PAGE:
RENTON — When Geno Smith takes the first snap Sunday at Pittsburgh it will mark the first time in 3,608 days someone other than Russell Wilson will have started a game at quarterback for the Seahawks.

And this week, middle linebacker Bobby Wagner, who like Wilson joined the Seahawks in 2012, came up with maybe the most fitting description of what it will be like to see someone start for the Seahawks at the game’s most important position.

“It’s definitely foreign territory,’’ Wagner said.

But if Smith stepping in for Wilson — who has started every Seahawks game since Jan. 1, 2012 — is the obvious storyline, it’s not just the quarterback situation where the team is verging into rare and potentially uncomfortable ground.

Even with Wilson starting the first five games, the Seahawks are 2-3 and for the second consecutive season fielding a defense that is opening the year as among the worst in the NFL.

The Seahawks are last in the NFL in yards allowed (450.8 per game), proving equally pliable both through the air (allowing 305.6 yards passing, 30th in the NFL) and the ground (145.2 yards per game, 31st).




It’s a far cry from not only the Legion of Boom days, but also the end of last season when the hope was that the Seahawks had turned a defensive corner for good in holding their last eight regular-season foes to 23 points or fewer.

Even two weeks ago there was hope that some of the defensive lapses in the first three games had been sorted out when the Seahawks beat San Francisco 28-21 in a game in which the defense held the 49ers to 13 points until a garbage-time score.

But Thursday’s 27-16 loss to the Rams, in which the Seahawks allowed 301 yards in the second half, was a step back that may be as distressing as Wilson’s absence for at least the next three games after he was placed on injured reserve Friday.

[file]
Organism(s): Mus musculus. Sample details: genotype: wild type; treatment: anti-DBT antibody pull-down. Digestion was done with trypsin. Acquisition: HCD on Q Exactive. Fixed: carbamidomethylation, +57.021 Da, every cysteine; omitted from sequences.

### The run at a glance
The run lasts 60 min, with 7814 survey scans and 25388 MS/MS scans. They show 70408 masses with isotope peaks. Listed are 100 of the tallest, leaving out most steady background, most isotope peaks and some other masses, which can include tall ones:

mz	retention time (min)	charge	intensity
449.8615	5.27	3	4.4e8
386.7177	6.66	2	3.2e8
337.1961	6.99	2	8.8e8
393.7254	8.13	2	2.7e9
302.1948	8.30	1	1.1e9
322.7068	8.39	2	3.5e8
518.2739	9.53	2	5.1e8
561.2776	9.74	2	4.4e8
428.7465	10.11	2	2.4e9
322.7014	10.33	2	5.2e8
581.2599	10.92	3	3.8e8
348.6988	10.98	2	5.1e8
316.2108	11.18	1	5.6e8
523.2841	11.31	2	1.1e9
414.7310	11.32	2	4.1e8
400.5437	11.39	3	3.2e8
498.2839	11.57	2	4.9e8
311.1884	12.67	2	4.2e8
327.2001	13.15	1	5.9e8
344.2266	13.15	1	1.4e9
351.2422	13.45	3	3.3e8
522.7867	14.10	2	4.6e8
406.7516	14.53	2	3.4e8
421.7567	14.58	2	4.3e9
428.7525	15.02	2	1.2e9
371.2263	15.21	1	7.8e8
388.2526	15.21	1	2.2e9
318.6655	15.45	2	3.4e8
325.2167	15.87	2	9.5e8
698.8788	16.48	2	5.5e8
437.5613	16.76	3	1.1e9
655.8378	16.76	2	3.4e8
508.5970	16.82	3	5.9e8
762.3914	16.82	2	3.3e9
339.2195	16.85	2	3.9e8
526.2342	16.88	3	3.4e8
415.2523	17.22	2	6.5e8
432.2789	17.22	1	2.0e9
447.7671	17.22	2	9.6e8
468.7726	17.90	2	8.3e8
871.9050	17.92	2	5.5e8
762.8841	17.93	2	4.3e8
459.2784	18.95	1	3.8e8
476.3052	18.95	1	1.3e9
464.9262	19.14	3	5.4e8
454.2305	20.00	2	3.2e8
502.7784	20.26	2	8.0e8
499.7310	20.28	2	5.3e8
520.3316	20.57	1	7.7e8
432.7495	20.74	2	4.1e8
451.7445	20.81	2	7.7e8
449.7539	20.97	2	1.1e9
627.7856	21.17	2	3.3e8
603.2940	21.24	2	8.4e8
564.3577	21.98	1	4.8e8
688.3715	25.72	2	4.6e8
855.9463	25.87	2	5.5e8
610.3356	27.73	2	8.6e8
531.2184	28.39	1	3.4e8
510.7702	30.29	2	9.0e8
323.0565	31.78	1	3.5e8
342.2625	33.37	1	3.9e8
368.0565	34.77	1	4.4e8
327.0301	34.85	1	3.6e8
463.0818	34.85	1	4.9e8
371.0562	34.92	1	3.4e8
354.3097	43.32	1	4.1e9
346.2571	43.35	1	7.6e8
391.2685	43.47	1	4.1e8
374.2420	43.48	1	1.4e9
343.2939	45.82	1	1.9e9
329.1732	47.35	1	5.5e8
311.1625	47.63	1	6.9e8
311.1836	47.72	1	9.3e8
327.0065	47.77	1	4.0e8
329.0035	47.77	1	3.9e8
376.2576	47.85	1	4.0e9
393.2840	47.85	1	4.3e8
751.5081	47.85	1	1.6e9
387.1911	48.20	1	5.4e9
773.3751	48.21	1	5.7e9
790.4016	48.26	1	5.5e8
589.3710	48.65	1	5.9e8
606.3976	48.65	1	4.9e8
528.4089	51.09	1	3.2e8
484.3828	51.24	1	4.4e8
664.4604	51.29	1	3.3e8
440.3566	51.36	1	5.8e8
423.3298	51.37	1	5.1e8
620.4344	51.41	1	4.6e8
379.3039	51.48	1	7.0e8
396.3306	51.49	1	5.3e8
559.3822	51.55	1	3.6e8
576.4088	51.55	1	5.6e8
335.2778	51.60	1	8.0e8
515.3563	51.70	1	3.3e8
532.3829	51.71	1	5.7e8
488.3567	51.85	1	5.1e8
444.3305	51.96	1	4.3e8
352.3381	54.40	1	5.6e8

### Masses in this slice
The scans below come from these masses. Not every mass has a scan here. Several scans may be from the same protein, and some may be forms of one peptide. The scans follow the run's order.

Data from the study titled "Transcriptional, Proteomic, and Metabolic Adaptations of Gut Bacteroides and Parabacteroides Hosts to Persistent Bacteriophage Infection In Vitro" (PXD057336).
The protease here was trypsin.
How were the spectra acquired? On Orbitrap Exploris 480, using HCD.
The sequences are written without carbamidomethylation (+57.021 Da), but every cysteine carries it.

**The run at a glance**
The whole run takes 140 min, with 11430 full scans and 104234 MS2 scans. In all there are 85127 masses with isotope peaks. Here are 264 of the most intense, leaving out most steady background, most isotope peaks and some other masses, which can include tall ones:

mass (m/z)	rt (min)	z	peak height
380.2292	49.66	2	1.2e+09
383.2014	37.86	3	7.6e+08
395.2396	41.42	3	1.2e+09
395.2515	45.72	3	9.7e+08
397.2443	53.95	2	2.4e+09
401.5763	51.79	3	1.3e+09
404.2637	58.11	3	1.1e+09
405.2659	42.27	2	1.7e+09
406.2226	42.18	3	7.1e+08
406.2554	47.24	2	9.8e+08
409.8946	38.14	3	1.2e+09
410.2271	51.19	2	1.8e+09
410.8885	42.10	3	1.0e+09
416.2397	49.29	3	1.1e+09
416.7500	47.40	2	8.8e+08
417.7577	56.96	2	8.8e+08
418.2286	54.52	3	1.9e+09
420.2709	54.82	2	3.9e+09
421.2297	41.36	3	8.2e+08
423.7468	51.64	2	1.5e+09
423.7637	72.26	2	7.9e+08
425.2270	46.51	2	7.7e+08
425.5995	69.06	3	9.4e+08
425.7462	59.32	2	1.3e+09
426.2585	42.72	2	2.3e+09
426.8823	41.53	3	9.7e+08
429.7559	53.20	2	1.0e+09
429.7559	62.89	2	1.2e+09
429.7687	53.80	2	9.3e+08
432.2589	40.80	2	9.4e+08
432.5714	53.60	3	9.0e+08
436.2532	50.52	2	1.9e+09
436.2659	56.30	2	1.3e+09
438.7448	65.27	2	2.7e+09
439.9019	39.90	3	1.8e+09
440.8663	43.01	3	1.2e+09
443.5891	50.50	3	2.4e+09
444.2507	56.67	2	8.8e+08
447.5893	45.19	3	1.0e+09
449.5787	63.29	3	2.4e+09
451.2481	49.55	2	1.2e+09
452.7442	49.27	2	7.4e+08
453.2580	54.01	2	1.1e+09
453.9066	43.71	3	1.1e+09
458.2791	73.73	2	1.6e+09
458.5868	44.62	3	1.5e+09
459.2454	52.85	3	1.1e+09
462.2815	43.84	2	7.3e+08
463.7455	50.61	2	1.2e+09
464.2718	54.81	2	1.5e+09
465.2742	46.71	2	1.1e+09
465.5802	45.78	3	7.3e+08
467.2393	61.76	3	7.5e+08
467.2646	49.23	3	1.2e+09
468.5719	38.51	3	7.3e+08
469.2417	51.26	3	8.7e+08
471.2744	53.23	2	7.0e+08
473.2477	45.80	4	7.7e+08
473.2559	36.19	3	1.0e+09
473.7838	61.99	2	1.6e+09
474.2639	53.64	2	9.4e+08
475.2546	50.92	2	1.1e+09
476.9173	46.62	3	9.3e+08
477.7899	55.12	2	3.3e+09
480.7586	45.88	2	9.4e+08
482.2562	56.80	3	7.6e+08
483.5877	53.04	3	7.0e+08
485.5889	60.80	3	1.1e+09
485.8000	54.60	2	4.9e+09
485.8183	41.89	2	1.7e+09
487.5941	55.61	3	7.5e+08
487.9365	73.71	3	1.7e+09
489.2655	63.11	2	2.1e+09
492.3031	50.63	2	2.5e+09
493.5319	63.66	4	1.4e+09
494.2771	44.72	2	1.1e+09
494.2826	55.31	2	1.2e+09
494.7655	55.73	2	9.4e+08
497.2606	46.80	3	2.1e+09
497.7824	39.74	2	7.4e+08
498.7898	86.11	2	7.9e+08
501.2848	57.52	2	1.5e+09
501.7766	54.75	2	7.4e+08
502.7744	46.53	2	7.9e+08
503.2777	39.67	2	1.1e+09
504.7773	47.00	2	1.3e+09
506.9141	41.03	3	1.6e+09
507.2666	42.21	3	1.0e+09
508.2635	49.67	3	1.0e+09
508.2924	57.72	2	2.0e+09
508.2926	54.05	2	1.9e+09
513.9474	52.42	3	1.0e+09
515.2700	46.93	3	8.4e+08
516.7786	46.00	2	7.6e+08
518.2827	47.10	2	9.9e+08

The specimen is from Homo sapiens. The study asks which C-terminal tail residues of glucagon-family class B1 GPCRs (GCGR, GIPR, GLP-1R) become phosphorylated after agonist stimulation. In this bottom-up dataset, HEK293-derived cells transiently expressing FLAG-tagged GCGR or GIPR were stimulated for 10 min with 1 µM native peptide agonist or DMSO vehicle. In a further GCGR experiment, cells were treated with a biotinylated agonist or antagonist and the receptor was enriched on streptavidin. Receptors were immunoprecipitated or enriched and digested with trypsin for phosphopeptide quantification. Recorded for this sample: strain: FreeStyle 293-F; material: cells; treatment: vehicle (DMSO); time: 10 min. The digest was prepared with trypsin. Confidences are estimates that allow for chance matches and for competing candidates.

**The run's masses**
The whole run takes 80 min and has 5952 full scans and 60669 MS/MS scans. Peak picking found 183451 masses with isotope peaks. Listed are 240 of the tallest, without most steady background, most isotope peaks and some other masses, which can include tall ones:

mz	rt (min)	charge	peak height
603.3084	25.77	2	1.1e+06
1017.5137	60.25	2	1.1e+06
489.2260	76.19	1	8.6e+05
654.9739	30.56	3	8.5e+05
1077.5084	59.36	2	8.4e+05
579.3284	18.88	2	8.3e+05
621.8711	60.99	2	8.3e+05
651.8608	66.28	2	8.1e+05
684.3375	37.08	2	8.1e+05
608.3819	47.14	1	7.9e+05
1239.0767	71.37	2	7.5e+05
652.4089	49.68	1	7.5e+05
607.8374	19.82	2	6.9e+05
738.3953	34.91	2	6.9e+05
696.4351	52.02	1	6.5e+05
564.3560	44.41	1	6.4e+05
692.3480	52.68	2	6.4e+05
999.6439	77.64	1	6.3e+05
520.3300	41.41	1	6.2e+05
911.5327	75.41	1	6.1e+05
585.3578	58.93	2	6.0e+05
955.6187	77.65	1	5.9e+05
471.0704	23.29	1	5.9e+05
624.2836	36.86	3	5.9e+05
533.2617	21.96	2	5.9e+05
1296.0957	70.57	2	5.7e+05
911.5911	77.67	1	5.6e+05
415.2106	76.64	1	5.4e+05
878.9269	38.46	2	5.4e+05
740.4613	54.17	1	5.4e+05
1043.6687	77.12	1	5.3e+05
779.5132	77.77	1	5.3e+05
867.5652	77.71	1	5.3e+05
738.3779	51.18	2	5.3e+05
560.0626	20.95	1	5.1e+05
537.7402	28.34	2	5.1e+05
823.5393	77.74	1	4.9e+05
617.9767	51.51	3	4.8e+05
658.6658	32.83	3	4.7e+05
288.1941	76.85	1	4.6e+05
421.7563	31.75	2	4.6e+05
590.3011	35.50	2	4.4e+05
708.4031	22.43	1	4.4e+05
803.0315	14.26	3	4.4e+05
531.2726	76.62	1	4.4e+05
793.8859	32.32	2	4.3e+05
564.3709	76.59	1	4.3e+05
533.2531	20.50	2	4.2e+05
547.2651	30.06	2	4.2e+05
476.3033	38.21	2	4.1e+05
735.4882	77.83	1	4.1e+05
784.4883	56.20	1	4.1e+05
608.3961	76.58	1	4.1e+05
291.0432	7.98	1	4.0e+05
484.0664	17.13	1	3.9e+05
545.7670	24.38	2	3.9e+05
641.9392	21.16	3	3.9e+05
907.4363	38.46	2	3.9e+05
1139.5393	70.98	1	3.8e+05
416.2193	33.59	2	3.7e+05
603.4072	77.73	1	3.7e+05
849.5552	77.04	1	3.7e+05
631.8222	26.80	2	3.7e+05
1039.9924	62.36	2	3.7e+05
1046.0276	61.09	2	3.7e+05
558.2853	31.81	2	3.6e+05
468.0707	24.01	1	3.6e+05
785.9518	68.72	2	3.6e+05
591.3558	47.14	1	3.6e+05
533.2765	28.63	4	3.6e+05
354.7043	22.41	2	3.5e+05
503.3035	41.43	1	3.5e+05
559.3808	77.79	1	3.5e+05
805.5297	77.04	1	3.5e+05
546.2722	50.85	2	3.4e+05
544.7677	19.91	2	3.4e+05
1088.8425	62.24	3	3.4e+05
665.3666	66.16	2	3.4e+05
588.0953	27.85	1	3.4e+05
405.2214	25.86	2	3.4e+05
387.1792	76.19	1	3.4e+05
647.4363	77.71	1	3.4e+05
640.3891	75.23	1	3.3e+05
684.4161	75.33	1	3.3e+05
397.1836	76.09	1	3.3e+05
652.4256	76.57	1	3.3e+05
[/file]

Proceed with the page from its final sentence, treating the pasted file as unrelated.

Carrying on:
Lost in the spotlight on Wilson’s injury is that the Rams game not only dropped the Seahawks to 2-3 and continued what has been a string of mediocre play.

Since a 5-0 start to the 2020 season — which included three wins decided in the final minute — the Seahawks are 9-8 including the playoff loss to the Rams.

That includes just four wins against teams with winning records at the time of the game, the Seahawks going 4-4 in such games.


A loss to the Steelers and the Seahawks would fall to 2-4 for the first time since 2015, the latest in a season they have been two games under .500 in the Wilson era. The only stretch since then that they have been two games under .500 was an 0-2 start in 2018.

And a loss is what the oddsmakers are expecting.

The combination of Wilson’s injury, Pittsburgh’s win over Denver last Sunday and the Seahawks’ loss to the Rams compelled the betting line to shift from the Seahawks originally being favored by 2.5 points to standing as a 5.5-point underdog at some sports books.

In early lines for next week, the Saints are already listed as three-point favorites against the Seahawks next Monday night, which would mark four straight weeks as an underdog, something that hasn’t happened since late in the 2017 season. They were an underdog just once all last season.